The arcsine function may then be defined as:

where (the square-root function has its cut along the negative real axis and) the part of the real axis which does not lie strictly between −1 and +1 is the branch cut between the principal sheet of arcsin and other sheets;

which has the same cut as arcsin;

which has the same cut as arctan;

where the part of the real axis between −1 and +1 inclusive is the cut between the principal sheet of arcsec and other sheets;

which has the same cut as arcsec.

Logarithmic forms

These functions may also be expressed using complex logarithms. This extends their domains to the complex plane in a natural fashion. The following identities for principal values of the functions hold everywhere that they are defined, even on their branch cuts.


Because all of the inverse trigonometric functions output an angle of a right triangle, they can be generalized by using Euler's formula to form a right triangle in the complex plane. Algebraically, this gives us:


where is the adjacent side, is the opposite side, and is the hypotenuse. From here, we can solve for .


Simply taking the imaginary part works for any real-valued and , but if or is complex-valued, we have to use the final equation so that the real part of the result isn't excluded. Since the length of the hypotenuse doesn't change the angle, ignoring the real part of also removes from the equation. In the final equation, we see that the angle of the triangle in the complex plane can be found by inputting the lengths of each side. By setting one of the three sides equal to 1 and one of the remaining sides equal to our input , we obtain a formula for one of the inverse trig functions, for a total of six equations. Because the inverse trig functions require only one input, we must put the final side of the triangle in terms of the other two using the Pythagorean Theorem relation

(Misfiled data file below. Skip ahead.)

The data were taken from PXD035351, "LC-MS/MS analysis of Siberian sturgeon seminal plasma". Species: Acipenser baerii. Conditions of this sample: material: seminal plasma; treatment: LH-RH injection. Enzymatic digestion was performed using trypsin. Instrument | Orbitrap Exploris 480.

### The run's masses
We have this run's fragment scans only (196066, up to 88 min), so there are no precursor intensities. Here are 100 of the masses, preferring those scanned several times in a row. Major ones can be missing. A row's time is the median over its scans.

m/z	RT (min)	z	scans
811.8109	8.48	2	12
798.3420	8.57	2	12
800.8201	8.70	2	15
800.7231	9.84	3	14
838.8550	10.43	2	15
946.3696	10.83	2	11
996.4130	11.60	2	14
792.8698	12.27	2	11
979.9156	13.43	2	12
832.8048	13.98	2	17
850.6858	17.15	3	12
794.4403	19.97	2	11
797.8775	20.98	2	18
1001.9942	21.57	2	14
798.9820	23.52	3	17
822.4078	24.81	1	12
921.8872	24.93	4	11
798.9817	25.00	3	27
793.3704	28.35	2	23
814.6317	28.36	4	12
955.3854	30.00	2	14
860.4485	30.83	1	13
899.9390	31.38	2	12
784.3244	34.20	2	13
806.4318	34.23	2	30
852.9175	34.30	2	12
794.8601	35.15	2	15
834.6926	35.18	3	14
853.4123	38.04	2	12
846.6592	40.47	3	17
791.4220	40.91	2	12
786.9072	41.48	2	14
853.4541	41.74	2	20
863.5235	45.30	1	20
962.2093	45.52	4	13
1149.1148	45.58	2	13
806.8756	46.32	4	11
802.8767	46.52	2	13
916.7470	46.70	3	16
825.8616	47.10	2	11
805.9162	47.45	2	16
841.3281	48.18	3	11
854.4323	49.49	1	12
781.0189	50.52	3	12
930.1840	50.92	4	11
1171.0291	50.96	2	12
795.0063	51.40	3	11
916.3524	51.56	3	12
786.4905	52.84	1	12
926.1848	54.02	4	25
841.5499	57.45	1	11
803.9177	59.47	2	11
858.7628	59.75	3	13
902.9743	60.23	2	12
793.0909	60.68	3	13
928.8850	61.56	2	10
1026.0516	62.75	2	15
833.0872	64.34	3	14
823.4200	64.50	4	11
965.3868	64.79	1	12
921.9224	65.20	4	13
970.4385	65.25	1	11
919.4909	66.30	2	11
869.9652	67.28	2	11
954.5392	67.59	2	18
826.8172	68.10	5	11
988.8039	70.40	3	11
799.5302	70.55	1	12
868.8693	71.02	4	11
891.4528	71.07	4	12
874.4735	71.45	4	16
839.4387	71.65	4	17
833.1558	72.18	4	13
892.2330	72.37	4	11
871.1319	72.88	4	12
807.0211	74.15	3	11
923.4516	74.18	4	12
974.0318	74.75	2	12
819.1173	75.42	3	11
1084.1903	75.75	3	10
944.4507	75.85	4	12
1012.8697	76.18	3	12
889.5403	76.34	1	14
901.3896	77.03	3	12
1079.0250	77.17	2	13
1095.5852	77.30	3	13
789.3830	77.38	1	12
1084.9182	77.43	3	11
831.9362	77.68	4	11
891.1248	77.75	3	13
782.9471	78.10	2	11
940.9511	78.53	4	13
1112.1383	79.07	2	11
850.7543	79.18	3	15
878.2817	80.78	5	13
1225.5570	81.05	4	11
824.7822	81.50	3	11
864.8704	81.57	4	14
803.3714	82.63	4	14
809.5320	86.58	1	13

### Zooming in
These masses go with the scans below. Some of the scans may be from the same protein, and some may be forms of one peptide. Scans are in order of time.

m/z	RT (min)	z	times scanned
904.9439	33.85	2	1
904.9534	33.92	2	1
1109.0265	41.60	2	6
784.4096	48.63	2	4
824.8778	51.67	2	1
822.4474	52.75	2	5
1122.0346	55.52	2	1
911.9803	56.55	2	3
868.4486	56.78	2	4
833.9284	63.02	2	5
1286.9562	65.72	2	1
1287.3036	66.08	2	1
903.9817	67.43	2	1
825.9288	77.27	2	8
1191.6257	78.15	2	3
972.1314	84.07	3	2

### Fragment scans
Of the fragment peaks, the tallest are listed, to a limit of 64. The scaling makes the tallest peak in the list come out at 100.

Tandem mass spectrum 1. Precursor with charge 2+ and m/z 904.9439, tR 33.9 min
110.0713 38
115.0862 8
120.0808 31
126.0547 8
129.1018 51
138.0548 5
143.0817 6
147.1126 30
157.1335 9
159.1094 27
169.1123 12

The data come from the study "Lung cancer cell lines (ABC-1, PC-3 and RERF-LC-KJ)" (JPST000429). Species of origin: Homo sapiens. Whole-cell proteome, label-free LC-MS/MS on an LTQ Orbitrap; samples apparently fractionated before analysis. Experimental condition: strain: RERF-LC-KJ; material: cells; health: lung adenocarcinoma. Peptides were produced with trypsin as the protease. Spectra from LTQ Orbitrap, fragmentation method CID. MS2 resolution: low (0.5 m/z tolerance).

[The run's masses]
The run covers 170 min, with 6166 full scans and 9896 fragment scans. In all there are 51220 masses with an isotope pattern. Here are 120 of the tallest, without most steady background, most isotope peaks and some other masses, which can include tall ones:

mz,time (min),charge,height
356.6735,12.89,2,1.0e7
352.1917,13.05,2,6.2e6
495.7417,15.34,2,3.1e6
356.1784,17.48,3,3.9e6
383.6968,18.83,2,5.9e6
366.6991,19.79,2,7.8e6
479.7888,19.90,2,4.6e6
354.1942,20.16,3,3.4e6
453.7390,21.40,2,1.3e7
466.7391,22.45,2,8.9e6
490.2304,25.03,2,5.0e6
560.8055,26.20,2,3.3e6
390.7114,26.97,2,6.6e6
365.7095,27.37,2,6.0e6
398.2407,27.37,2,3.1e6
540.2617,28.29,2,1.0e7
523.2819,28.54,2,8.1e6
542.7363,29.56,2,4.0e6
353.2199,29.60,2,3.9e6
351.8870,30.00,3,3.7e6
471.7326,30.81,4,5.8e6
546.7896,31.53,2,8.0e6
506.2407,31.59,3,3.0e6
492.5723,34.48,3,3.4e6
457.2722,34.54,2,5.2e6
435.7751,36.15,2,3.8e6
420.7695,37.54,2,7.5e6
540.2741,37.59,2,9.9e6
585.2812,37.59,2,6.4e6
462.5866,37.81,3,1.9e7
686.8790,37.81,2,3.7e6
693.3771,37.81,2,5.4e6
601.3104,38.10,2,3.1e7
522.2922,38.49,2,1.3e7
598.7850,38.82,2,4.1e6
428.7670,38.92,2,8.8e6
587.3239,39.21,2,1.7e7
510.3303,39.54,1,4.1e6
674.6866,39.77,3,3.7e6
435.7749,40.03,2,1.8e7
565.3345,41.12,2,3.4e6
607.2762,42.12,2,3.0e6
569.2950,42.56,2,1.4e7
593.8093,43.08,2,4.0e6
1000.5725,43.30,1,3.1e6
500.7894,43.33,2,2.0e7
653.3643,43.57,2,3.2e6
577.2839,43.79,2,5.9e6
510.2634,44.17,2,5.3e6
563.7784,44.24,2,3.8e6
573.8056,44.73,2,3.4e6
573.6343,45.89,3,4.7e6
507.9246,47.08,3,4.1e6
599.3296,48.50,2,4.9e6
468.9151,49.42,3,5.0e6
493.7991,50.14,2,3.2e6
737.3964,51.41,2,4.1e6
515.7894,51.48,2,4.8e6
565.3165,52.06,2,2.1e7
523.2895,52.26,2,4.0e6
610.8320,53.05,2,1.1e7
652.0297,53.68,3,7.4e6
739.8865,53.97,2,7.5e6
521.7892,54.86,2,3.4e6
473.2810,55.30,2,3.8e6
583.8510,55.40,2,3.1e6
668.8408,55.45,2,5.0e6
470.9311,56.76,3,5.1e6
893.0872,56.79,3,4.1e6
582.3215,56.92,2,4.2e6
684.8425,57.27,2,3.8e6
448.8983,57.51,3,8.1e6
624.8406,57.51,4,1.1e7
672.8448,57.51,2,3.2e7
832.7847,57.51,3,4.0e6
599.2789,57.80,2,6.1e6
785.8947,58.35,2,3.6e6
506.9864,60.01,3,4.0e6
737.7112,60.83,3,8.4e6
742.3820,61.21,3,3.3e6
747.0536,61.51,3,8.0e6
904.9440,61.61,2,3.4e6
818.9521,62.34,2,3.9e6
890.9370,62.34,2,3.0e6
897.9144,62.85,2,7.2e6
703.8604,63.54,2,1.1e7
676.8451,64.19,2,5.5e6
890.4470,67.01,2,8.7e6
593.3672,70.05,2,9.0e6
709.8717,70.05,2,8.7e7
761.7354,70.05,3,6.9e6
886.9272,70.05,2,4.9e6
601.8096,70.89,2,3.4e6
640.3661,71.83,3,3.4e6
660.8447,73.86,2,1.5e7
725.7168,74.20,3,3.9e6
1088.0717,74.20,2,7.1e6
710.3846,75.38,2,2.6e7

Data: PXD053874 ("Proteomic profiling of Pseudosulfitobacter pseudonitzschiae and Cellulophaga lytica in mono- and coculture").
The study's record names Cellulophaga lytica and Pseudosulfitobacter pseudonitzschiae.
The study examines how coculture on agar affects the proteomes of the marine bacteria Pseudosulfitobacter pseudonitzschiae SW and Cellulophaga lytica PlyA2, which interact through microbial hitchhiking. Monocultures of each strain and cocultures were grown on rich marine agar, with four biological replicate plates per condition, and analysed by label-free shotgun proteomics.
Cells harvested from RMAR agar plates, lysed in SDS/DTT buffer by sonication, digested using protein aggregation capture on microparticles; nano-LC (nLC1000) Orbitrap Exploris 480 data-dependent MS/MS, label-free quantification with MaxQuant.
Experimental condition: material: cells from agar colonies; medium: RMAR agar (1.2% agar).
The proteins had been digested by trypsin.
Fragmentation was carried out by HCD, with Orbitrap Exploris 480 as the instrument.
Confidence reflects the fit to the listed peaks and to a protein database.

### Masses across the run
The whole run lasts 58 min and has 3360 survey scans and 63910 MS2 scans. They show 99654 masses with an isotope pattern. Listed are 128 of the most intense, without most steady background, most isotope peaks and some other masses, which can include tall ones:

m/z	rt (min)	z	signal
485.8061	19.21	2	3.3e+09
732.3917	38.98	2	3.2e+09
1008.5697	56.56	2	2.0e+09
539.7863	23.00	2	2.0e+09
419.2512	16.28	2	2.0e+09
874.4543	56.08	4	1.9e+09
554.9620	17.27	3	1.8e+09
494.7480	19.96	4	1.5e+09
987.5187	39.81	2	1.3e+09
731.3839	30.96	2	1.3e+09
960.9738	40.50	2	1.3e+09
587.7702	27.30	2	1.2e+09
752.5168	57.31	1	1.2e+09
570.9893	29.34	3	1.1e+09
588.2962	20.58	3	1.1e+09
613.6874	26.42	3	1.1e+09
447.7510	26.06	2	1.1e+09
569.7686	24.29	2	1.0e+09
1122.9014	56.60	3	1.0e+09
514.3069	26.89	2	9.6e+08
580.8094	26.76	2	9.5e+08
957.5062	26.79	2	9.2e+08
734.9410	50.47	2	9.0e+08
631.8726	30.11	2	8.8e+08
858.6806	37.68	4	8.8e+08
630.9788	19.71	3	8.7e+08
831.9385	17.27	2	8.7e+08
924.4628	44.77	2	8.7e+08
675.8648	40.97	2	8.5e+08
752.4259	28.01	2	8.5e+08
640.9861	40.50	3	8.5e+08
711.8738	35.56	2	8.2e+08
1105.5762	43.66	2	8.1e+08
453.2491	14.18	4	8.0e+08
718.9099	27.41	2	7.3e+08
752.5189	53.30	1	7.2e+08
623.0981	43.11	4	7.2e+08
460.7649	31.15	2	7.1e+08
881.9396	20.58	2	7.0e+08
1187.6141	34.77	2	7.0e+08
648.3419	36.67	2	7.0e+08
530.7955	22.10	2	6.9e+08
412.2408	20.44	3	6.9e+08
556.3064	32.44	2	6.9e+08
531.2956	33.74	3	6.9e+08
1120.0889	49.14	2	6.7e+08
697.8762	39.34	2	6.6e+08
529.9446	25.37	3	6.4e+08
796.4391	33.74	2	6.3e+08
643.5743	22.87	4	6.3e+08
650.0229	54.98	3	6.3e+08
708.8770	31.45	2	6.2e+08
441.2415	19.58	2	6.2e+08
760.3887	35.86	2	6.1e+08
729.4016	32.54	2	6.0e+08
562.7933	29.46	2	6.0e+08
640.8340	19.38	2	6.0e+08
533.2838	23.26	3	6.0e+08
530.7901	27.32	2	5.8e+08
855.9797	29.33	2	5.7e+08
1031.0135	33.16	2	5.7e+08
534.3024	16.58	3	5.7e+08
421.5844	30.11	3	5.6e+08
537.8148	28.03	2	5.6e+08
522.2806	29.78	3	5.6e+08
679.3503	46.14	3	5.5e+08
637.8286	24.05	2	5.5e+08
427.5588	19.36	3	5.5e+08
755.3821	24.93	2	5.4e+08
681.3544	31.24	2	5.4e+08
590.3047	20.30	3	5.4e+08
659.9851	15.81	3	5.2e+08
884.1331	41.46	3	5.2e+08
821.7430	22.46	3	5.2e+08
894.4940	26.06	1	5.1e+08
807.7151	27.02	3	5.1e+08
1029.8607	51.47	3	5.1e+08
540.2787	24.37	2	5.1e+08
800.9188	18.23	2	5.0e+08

The table below shows the values of a, b, and c for each of the inverse trig functions and the equivalent expressions for that result from plugging the values into the equations above and simplifying.

In this sense, all of the inverse trig functions can be thought of as specific cases of the complex-valued log function. Since this definition works for any complex-valued , this definition allows for hyperbolic angles as outputs and can be used to further define the inverse hyperbolic functions. Elementary proofs of the relations may also proceed via expansion to exponential forms of the trigonometric functions.

Example proof

Using the exponential definition of sine, one obtains


Solving for

(the positive branch is chosen)

Color wheel graphs of inverse trigonometric functions in the complex plane
Complex arcsin.jpg
Complex arccos.jpg
Complex arctan.jpg
Complex ArcCot.jpg
Complex ArcSec.jpg
Complex ArcCsc.jpg


Finding the angle of a right triangle

A right triangle with sides relative to an angle at the point.

Inverse trigonometric functions are useful when trying to determine the remaining two angles of a right triangle when the lengths of the sides of the triangle are known. Recalling the right-triangle definitions of sine and cosine, it follows that

Often, the hypotenuse is unknown and would need to be calculated before using arcsine or arccosine using the Pythagorean Theorem: where is the length of the hypotenuse. Arctangent comes in handy in this situation, as the length of the hypotenuse is not needed.

For example, suppose a roof drops 8 feet as it runs out 20 feet. The roof makes an angle θ with the horizontal, where θ may be computed as follows:

In computer science and engineering

Two-argument variant of arctangent

The two-argument atan2 function computes the arctangent of y / x given y and x, but with a range of (−ππ]. In other words, atan2(yx) is the angle between the positive x-axis of a plane and the point (xy) on it, with positive sign for counter-clockwise angles (upper half-plane, y > 0), and negative sign for clockwise angles (lower half-plane, y < 0). It was first introduced in many computer programming languages, but it is now also common in other fields of science and engineering.